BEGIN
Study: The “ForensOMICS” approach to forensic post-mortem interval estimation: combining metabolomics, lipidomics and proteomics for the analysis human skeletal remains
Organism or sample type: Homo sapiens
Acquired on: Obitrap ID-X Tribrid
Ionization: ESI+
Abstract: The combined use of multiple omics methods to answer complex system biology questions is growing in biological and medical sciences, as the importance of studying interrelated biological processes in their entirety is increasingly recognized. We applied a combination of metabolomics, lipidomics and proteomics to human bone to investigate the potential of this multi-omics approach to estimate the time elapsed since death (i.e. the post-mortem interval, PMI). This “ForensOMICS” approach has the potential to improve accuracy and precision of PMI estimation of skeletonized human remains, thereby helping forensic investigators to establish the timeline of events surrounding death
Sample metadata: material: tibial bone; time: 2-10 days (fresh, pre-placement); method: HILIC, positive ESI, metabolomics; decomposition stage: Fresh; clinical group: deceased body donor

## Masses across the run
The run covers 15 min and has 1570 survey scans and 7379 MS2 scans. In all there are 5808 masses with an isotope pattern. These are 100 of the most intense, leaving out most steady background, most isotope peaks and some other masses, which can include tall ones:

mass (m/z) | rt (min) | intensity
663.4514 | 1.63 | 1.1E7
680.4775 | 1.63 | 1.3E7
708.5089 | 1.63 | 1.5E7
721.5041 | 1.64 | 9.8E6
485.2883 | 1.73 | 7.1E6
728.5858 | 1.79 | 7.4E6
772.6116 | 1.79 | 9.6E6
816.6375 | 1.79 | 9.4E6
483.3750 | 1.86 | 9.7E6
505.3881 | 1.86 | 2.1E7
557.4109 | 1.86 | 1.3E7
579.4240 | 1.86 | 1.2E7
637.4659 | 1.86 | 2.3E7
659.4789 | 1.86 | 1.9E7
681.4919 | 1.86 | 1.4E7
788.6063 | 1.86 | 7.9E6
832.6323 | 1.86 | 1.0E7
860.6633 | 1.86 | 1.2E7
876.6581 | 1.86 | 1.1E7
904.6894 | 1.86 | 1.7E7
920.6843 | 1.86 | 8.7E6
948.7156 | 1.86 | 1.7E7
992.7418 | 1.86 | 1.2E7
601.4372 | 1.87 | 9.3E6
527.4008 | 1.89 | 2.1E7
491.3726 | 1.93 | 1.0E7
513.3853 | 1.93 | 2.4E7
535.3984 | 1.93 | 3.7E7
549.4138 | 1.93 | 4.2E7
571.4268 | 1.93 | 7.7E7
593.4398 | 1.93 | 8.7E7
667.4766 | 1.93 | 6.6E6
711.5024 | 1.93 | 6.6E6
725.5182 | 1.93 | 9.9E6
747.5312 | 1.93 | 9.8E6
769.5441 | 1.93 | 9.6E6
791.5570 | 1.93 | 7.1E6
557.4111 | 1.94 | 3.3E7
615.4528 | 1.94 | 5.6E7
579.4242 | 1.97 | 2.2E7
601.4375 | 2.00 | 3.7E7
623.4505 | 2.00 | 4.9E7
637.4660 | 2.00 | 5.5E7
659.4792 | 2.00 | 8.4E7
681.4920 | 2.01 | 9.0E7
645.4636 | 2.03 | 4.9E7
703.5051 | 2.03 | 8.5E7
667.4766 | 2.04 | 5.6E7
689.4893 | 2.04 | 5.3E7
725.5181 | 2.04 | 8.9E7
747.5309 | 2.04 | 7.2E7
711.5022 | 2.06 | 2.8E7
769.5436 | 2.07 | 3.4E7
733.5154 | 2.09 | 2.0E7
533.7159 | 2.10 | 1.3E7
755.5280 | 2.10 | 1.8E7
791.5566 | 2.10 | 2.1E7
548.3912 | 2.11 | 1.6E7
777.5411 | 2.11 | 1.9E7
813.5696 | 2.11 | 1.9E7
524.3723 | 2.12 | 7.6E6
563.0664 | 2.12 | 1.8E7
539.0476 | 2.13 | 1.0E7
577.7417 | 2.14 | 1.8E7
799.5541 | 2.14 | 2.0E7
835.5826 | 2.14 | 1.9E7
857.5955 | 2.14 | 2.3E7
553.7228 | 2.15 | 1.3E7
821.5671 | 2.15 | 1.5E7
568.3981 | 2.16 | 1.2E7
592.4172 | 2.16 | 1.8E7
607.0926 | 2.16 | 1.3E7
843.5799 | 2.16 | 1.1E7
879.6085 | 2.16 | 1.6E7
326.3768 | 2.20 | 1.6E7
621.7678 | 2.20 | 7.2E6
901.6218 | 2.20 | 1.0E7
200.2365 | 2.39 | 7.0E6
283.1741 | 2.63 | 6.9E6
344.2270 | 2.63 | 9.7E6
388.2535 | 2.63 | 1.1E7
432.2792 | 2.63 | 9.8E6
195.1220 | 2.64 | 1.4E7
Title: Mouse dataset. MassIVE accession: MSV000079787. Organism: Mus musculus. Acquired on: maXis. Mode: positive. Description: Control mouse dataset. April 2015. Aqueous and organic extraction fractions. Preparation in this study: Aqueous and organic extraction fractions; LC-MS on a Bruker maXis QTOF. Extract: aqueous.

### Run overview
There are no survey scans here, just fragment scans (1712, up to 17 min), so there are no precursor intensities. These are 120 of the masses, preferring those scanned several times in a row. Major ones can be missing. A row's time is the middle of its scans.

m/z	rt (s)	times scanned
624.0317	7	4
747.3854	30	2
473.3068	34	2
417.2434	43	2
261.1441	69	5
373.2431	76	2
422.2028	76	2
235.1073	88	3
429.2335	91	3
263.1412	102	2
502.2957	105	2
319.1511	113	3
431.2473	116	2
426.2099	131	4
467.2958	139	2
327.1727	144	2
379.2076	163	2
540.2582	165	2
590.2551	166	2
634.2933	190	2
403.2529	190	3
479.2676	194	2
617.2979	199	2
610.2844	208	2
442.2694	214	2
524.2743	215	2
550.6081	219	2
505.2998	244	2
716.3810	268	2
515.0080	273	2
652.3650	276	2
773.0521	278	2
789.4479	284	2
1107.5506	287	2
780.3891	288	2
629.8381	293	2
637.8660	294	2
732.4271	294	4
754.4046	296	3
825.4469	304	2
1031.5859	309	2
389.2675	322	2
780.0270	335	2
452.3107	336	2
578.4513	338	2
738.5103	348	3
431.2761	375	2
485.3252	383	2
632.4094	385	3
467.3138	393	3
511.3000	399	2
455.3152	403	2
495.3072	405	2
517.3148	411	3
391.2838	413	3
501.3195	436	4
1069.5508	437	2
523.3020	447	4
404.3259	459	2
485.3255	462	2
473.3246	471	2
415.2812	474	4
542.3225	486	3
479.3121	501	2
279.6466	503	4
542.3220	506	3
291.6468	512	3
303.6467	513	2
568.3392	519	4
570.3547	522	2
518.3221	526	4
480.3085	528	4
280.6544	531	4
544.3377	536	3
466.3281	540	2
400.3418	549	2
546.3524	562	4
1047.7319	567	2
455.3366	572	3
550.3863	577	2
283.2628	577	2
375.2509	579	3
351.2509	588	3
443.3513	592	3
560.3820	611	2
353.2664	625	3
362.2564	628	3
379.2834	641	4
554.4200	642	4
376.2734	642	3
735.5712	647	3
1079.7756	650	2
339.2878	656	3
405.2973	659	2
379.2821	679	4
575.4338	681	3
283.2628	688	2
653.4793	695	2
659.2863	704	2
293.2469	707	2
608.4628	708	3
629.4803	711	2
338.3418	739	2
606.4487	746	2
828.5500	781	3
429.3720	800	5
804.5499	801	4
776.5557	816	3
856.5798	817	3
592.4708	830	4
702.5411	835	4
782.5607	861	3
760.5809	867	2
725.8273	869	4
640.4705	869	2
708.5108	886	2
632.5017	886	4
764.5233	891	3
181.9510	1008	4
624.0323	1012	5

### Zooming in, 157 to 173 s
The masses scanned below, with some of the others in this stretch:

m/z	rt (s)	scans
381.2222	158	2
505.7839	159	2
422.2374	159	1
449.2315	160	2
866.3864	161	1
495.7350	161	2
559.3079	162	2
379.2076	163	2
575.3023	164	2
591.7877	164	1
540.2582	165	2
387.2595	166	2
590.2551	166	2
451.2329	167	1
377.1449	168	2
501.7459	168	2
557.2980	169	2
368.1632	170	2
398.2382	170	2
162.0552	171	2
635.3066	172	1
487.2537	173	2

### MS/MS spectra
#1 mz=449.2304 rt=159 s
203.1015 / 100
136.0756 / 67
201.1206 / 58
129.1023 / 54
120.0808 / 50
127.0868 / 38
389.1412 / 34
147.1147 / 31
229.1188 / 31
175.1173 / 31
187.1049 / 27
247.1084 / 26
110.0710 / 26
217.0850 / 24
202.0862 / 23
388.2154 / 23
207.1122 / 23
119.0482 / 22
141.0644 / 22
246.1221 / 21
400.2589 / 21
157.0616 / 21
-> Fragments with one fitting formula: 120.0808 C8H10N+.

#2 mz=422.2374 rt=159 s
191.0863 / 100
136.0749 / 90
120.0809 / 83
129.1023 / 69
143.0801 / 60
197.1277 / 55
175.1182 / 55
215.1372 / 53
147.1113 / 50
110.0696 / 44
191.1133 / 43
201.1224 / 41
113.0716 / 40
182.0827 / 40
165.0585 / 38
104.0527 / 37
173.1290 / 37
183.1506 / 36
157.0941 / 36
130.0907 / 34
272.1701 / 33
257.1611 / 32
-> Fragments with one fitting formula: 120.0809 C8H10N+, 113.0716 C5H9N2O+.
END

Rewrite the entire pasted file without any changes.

Study: The “ForensOMICS” approach to forensic post-mortem interval estimation: combining metabolomics, lipidomics and proteomics for the analysis human skeletal remains
Organism or sample type: Homo sapiens
Acquired on: Obitrap ID-X Tribrid
Ionization: ESI+
Abstract: The combined use of multiple omics methods to answer complex system biology questions is growing in biological and medical sciences, as the importance of studying interrelated biological processes in their entirety is increasingly recognized. We applied a combination of metabolomics, lipidomics and proteomics to human bone to investigate the potential of this multi-omics approach to estimate the time elapsed since death (i.e. the post-mortem interval, PMI). This “ForensOMICS” approach has the potential to improve accuracy and precision of PMI estimation of skeletonized human remains, thereby helping forensic investigators to establish the timeline of events surrounding death
Sample metadata: material: tibial bone; time: 2-10 days (fresh, pre-placement); method: HILIC, positive ESI, metabolomics; decomposition stage: Fresh; clinical group: deceased body donor

## Masses across the run
The run covers 15 min and has 1570 survey scans and 7379 MS2 scans. In all there are 5808 masses with an isotope pattern. These are 100 of the most intense, leaving out most steady background, most isotope peaks and some other masses, which can include tall ones:

mass (m/z) | rt (min) | intensity
663.4514 | 1.63 | 1.1E7
680.4775 | 1.63 | 1.3E7
708.5089 | 1.63 | 1.5E7
721.5041 | 1.64 | 9.8E6
485.2883 | 1.73 | 7.1E6
728.5858 | 1.79 | 7.4E6
772.6116 | 1.79 | 9.6E6
816.6375 | 1.79 | 9.4E6
483.3750 | 1.86 | 9.7E6
505.3881 | 1.86 | 2.1E7
557.4109 | 1.86 | 1.3E7
579.4240 | 1.86 | 1.2E7
637.4659 | 1.86 | 2.3E7
659.4789 | 1.86 | 1.9E7
681.4919 | 1.86 | 1.4E7
788.6063 | 1.86 | 7.9E6
832.6323 | 1.86 | 1.0E7
860.6633 | 1.86 | 1.2E7
876.6581 | 1.86 | 1.1E7
904.6894 | 1.86 | 1.7E7
920.6843 | 1.86 | 8.7E6
948.7156 | 1.86 | 1.7E7
992.7418 | 1.86 | 1.2E7
601.4372 | 1.87 | 9.3E6
527.4008 | 1.89 | 2.1E7
491.3726 | 1.93 | 1.0E7
513.3853 | 1.93 | 2.4E7
535.3984 | 1.93 | 3.7E7
549.4138 | 1.93 | 4.2E7
571.4268 | 1.93 | 7.7E7
593.4398 | 1.93 | 8.7E7
667.4766 | 1.93 | 6.6E6
711.5024 | 1.93 | 6.6E6
725.5182 | 1.93 | 9.9E6
747.5312 | 1.93 | 9.8E6
769.5441 | 1.93 | 9.6E6
791.5570 | 1.93 | 7.1E6
557.4111 | 1.94 | 3.3E7
615.4528 | 1.94 | 5.6E7
579.4242 | 1.97 | 2.2E7
601.4375 | 2.00 | 3.7E7
623.4505 | 2.00 | 4.9E7
637.4660 | 2.00 | 5.5E7
659.4792 | 2.00 | 8.4E7
681.4920 | 2.01 | 9.0E7
645.4636 | 2.03 | 4.9E7
703.5051 | 2.03 | 8.5E7
667.4766 | 2.04 | 5.6E7
689.4893 | 2.04 | 5.3E7
725.5181 | 2.04 | 8.9E7
747.5309 | 2.04 | 7.2E7
711.5022 | 2.06 | 2.8E7
769.5436 | 2.07 | 3.4E7
733.5154 | 2.09 | 2.0E7
533.7159 | 2.10 | 1.3E7
755.5280 | 2.10 | 1.8E7
791.5566 | 2.10 | 2.1E7
548.3912 | 2.11 | 1.6E7
777.5411 | 2.11 | 1.9E7
813.5696 | 2.11 | 1.9E7
524.3723 | 2.12 | 7.6E6
563.0664 | 2.12 | 1.8E7
539.0476 | 2.13 | 1.0E7
577.7417 | 2.14 | 1.8E7
799.5541 | 2.14 | 2.0E7
835.5826 | 2.14 | 1.9E7
857.5955 | 2.14 | 2.3E7
553.7228 | 2.15 | 1.3E7
821.5671 | 2.15 | 1.5E7
568.3981 | 2.16 | 1.2E7
592.4172 | 2.16 | 1.8E7
607.0926 | 2.16 | 1.3E7
843.5799 | 2.16 | 1.1E7
879.6085 | 2.16 | 1.6E7
326.3768 | 2.20 | 1.6E7
621.7678 | 2.20 | 7.2E6
901.6218 | 2.20 | 1.0E7
200.2365 | 2.39 | 7.0E6
283.1741 | 2.63 | 6.9E6
344.2270 | 2.63 | 9.7E6
388.2535 | 2.63 | 1.1E7
432.2792 | 2.63 | 9.8E6
195.1220 | 2.64 | 1.4E7
Title: Mouse dataset. MassIVE accession: MSV000079787. Organism: Mus musculus. Acquired on: maXis. Mode: positive. Description: Control mouse dataset. April 2015. Aqueous and organic extraction fractions. Preparation in this study: Aqueous and organic extraction fractions; LC-MS on a Bruker maXis QTOF. Extract: aqueous.

### Run overview
There are no survey scans here, just fragment scans (1712, up to 17 min), so there are no precursor intensities. These are 120 of the masses, preferring those scanned several times in a row. Major ones can be missing. A row's time is the middle of its scans.

m/z	rt (s)	times scanned
624.0317	7	4
747.3854	30	2
473.3068	34	2
417.2434	43	2
261.1441	69	5
373.2431	76	2
422.2028	76	2
235.1073	88	3
429.2335	91	3
263.1412	102	2
502.2957	105	2
319.1511	113	3
431.2473	116	2
426.2099	131	4
467.2958	139	2
327.1727	144	2
379.2076	163	2
540.2582	165	2
590.2551	166	2
634.2933	190	2
403.2529	190	3
479.2676	194	2
617.2979	199	2
610.2844	208	2
442.2694	214	2
524.2743	215	2
550.6081	219	2
505.2998	244	2
716.3810	268	2
515.0080	273	2
652.3650	276	2
773.0521	278	2
789.4479	284	2
1107.5506	287	2
780.3891	288	2
629.8381	293	2
637.8660	294	2
732.4271	294	4
754.4046	296	3
825.4469	304	2
1031.5859	309	2
389.2675	322	2
780.0270	335	2
452.3107	336	2
578.4513	338	2
738.5103	348	3
431.2761	375	2
485.3252	383	2
632.4094	385	3
467.3138	393	3
511.3000	399	2
455.3152	403	2
495.3072	405	2
517.3148	411	3
391.2838	413	3
501.3195	436	4
1069.5508	437	2
523.3020	447	4
404.3259	459	2
485.3255	462	2
473.3246	471	2
415.2812	474	4
542.3225	486	3
479.3121	501	2
279.6466	503	4
542.3220	506	3
291.6468	512	3
303.6467	513	2
568.3392	519	4
570.3547	522	2
518.3221	526	4
480.3085	528	4
280.6544	531	4
544.3377	536	3
466.3281	540	2
400.3418	549	2
546.3524	562	4
1047.7319	567	2
455.3366	572	3
550.3863	577	2
283.2628	577	2
375.2509	579	3
351.2509	588	3
443.3513	592	3
560.3820	611	2
353.2664	625	3
362.2564	628	3
379.2834	641	4
554.4200	642	4
376.2734	642	3
735.5712	647	3
1079.7756	650	2
339.2878	656	3
405.2973	659	2
379.2821	679	4
575.4338	681	3
283.2628	688	2
653.4793	695	2
659.2863	704	2
293.2469	707	2
608.4628	708	3
629.4803	711	2
338.3418	739	2
606.4487	746	2
828.5500	781	3
429.3720	800	5
804.5499	801	4
776.5557	816	3
856.5798	817	3
592.4708	830	4
702.5411	835	4
782.5607	861	3
760.5809	867	2
725.8273	869	4
640.4705	869	2
708.5108	886	2
632.5017	886	4
764.5233	891	3
181.9510	1008	4
624.0323	1012	5

### Zooming in, 157 to 173 s
The masses scanned below, with some of the others in this stretch:

m/z	rt (s)	scans
381.2222	158	2
505.7839	159	2
422.2374	159	1
449.2315	160	2
866.3864	161	1
495.7350	161	2
559.3079	162	2
379.2076	163	2
575.3023	164	2
591.7877	164	1
540.2582	165	2
387.2595	166	2
590.2551	166	2
451.2329	167	1
377.1449	168	2
501.7459	168	2
557.2980	169	2
368.1632	170	2
398.2382	170	2
162.0552	171	2
635.3066	172	1
487.2537	173	2

### MS/MS spectra
#1 mz=449.2304 rt=159 s
203.1015 / 100
136.0756 / 67
201.1206 / 58
129.1023 / 54
120.0808 / 50
127.0868 / 38
389.1412 / 34
147.1147 / 31
229.1188 / 31
175.1173 / 31
187.1049 / 27
247.1084 / 26
110.0710 / 26
217.0850 / 24
202.0862 / 23
388.2154 / 23
207.1122 / 23
119.0482 / 22
141.0644 / 22
246.1221 / 21
400.2589 / 21
157.0616 / 21
-> Fragments with one fitting formula: 120.0808 C8H10N+.

#2 mz=422.2374 rt=159 s
191.0863 / 100
136.0749 / 90
120.0809 / 83
129.1023 / 69
143.0801 / 60
197.1277 / 55
175.1182 / 55
215.1372 / 53
147.1113 / 50
110.0696 / 44
191.1133 / 43
201.1224 / 41
113.0716 / 40
182.0827 / 40
165.0585 / 38
104.0527 / 37
173.1290 / 37
183.1506 / 36
157.0941 / 36
130.0907 / 34
272.1701 / 33
257.1611 / 32
-> Fragments with one fitting formula: 120.0809 C8H10N+, 113.0716 C5H9N2O+.